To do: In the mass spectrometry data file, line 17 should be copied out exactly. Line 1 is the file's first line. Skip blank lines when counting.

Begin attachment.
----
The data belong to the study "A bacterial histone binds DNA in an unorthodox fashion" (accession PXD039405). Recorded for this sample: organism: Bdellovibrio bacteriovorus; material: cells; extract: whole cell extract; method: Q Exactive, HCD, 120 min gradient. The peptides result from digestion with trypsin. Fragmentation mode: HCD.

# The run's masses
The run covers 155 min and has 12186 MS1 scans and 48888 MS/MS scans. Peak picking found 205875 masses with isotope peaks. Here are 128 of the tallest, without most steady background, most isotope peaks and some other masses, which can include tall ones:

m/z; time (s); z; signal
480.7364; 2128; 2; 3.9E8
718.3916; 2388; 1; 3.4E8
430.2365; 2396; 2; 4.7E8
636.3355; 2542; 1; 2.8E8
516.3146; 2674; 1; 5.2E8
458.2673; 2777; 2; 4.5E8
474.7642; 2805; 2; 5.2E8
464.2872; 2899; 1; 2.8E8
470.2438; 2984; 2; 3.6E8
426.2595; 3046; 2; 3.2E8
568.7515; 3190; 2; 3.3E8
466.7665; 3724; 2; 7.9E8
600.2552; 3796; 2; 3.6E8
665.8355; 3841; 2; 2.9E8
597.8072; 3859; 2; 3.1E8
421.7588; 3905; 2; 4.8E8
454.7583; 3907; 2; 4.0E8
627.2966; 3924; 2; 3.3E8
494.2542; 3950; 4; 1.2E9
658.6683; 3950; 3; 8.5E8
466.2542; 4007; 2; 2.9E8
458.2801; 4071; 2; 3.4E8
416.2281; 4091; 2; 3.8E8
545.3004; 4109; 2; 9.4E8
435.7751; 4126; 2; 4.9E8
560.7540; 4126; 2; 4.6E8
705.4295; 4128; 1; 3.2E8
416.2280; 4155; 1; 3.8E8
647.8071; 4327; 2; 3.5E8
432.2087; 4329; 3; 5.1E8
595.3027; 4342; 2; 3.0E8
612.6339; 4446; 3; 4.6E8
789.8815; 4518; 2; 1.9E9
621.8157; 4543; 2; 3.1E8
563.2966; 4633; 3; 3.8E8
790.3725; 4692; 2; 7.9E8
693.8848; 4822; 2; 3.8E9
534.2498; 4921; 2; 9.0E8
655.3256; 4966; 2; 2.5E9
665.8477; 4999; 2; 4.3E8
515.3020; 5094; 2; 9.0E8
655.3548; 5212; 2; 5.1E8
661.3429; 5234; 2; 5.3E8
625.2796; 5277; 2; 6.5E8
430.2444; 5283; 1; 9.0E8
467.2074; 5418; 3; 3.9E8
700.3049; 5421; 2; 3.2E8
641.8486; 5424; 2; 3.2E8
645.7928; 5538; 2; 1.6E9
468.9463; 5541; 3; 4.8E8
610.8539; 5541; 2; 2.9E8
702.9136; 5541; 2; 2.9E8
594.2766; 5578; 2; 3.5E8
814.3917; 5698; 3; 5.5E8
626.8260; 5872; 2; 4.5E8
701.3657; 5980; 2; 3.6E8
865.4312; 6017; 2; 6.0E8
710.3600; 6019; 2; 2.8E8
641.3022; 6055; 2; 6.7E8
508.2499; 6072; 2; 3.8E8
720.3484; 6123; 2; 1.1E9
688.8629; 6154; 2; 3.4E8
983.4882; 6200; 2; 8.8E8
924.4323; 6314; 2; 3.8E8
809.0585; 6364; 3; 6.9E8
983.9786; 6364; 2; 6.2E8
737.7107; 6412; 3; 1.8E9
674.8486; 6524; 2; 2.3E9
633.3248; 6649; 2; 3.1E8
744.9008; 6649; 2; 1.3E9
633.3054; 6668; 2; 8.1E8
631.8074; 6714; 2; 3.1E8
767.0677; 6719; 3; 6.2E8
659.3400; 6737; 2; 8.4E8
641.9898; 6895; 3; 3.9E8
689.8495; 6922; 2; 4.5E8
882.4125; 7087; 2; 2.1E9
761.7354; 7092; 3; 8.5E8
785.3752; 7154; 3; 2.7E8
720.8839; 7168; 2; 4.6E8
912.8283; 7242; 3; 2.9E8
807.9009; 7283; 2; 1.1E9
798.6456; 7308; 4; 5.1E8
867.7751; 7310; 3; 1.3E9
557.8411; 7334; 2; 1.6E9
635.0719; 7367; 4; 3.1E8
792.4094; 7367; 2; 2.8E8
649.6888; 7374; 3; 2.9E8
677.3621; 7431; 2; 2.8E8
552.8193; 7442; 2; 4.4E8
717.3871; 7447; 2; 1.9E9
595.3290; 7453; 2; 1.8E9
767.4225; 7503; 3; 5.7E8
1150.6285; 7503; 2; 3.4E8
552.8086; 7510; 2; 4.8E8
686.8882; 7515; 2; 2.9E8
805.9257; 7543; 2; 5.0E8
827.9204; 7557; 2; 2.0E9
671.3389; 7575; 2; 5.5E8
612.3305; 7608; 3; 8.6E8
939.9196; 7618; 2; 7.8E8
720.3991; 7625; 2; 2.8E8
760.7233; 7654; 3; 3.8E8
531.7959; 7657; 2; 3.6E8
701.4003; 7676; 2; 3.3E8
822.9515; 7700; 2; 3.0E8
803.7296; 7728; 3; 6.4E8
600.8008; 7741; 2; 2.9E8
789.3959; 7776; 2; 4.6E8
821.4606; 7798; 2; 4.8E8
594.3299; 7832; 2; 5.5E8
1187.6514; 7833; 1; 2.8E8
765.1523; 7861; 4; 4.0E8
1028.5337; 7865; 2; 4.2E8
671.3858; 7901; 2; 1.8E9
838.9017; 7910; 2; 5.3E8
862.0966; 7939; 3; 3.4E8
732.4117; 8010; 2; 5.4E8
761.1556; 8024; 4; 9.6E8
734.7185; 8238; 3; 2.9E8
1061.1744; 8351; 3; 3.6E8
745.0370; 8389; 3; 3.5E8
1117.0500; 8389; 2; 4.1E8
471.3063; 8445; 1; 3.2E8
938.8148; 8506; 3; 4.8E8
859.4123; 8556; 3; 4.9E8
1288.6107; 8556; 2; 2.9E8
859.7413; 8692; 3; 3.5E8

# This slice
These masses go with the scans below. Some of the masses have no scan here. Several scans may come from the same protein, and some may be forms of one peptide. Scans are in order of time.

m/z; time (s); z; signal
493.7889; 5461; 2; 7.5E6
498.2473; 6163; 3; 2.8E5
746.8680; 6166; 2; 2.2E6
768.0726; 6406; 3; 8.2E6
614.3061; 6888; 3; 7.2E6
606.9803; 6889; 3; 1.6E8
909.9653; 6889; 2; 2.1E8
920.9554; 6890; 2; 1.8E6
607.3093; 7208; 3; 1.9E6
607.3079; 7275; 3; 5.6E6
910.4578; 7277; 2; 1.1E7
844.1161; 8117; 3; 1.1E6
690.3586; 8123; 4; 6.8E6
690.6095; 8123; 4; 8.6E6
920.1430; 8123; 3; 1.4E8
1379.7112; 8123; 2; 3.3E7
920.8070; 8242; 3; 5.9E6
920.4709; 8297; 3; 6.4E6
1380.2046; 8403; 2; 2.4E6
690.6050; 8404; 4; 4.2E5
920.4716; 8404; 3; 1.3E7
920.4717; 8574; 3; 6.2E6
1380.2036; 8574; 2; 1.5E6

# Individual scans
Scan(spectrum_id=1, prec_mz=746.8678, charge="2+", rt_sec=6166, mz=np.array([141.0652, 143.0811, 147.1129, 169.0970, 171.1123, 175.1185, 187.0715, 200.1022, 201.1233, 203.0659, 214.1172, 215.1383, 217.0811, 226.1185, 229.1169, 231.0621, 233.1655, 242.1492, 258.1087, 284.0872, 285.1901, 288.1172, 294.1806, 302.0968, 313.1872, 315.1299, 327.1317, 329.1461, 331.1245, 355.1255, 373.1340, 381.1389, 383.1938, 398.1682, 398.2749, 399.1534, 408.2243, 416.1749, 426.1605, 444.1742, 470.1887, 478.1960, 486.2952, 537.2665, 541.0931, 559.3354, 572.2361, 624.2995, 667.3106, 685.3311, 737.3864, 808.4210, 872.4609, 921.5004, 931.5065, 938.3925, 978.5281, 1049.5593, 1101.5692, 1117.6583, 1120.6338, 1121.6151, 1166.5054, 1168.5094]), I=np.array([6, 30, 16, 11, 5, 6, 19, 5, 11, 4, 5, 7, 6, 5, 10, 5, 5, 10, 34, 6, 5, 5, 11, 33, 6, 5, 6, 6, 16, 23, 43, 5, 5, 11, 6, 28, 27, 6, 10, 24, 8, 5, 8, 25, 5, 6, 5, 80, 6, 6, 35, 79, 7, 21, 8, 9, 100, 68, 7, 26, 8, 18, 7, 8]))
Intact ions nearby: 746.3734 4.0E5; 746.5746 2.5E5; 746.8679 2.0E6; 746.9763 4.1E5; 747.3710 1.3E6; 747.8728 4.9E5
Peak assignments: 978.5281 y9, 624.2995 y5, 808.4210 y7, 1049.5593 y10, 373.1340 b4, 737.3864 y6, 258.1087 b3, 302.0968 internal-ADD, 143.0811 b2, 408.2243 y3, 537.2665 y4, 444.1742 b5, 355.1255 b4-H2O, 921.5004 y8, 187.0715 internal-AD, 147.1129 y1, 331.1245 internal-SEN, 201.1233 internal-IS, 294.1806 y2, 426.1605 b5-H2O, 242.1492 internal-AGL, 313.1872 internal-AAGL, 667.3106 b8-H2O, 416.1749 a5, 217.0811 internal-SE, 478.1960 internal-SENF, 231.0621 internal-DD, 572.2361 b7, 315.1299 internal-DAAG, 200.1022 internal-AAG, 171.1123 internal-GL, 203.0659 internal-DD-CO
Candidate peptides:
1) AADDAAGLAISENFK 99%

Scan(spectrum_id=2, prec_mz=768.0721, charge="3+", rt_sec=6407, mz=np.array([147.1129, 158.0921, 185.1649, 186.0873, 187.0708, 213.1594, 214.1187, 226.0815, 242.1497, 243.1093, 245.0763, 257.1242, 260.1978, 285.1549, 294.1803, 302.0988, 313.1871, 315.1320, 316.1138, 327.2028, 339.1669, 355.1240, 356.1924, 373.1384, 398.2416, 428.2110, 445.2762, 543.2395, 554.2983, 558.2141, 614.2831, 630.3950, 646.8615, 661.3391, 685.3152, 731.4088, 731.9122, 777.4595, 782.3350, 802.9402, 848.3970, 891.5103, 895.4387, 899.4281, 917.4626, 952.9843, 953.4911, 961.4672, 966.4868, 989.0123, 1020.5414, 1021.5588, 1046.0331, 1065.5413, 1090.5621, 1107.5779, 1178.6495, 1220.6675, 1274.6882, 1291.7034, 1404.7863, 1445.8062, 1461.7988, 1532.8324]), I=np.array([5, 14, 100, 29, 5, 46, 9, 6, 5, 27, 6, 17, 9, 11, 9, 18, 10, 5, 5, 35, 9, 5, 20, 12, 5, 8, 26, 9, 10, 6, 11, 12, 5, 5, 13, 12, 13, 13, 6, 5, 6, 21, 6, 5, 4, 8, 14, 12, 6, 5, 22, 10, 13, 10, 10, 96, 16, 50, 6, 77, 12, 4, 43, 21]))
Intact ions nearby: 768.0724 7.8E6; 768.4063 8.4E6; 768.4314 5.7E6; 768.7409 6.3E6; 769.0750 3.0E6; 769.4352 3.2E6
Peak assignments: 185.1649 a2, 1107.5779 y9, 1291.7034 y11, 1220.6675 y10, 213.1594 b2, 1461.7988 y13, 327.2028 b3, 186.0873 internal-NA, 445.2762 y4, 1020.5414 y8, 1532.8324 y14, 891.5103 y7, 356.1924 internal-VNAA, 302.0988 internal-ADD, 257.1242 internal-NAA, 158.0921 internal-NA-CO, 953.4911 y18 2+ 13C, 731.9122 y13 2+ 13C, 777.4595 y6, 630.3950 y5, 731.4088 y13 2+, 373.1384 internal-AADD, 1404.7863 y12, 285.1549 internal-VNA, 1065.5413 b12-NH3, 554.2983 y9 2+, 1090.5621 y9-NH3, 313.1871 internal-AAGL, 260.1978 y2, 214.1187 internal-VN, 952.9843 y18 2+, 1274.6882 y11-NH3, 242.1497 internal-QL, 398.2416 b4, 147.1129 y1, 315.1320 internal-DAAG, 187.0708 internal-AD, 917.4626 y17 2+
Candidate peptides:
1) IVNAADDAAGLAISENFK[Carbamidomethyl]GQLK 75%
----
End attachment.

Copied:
600.2552; 3796; 2; 3.6E8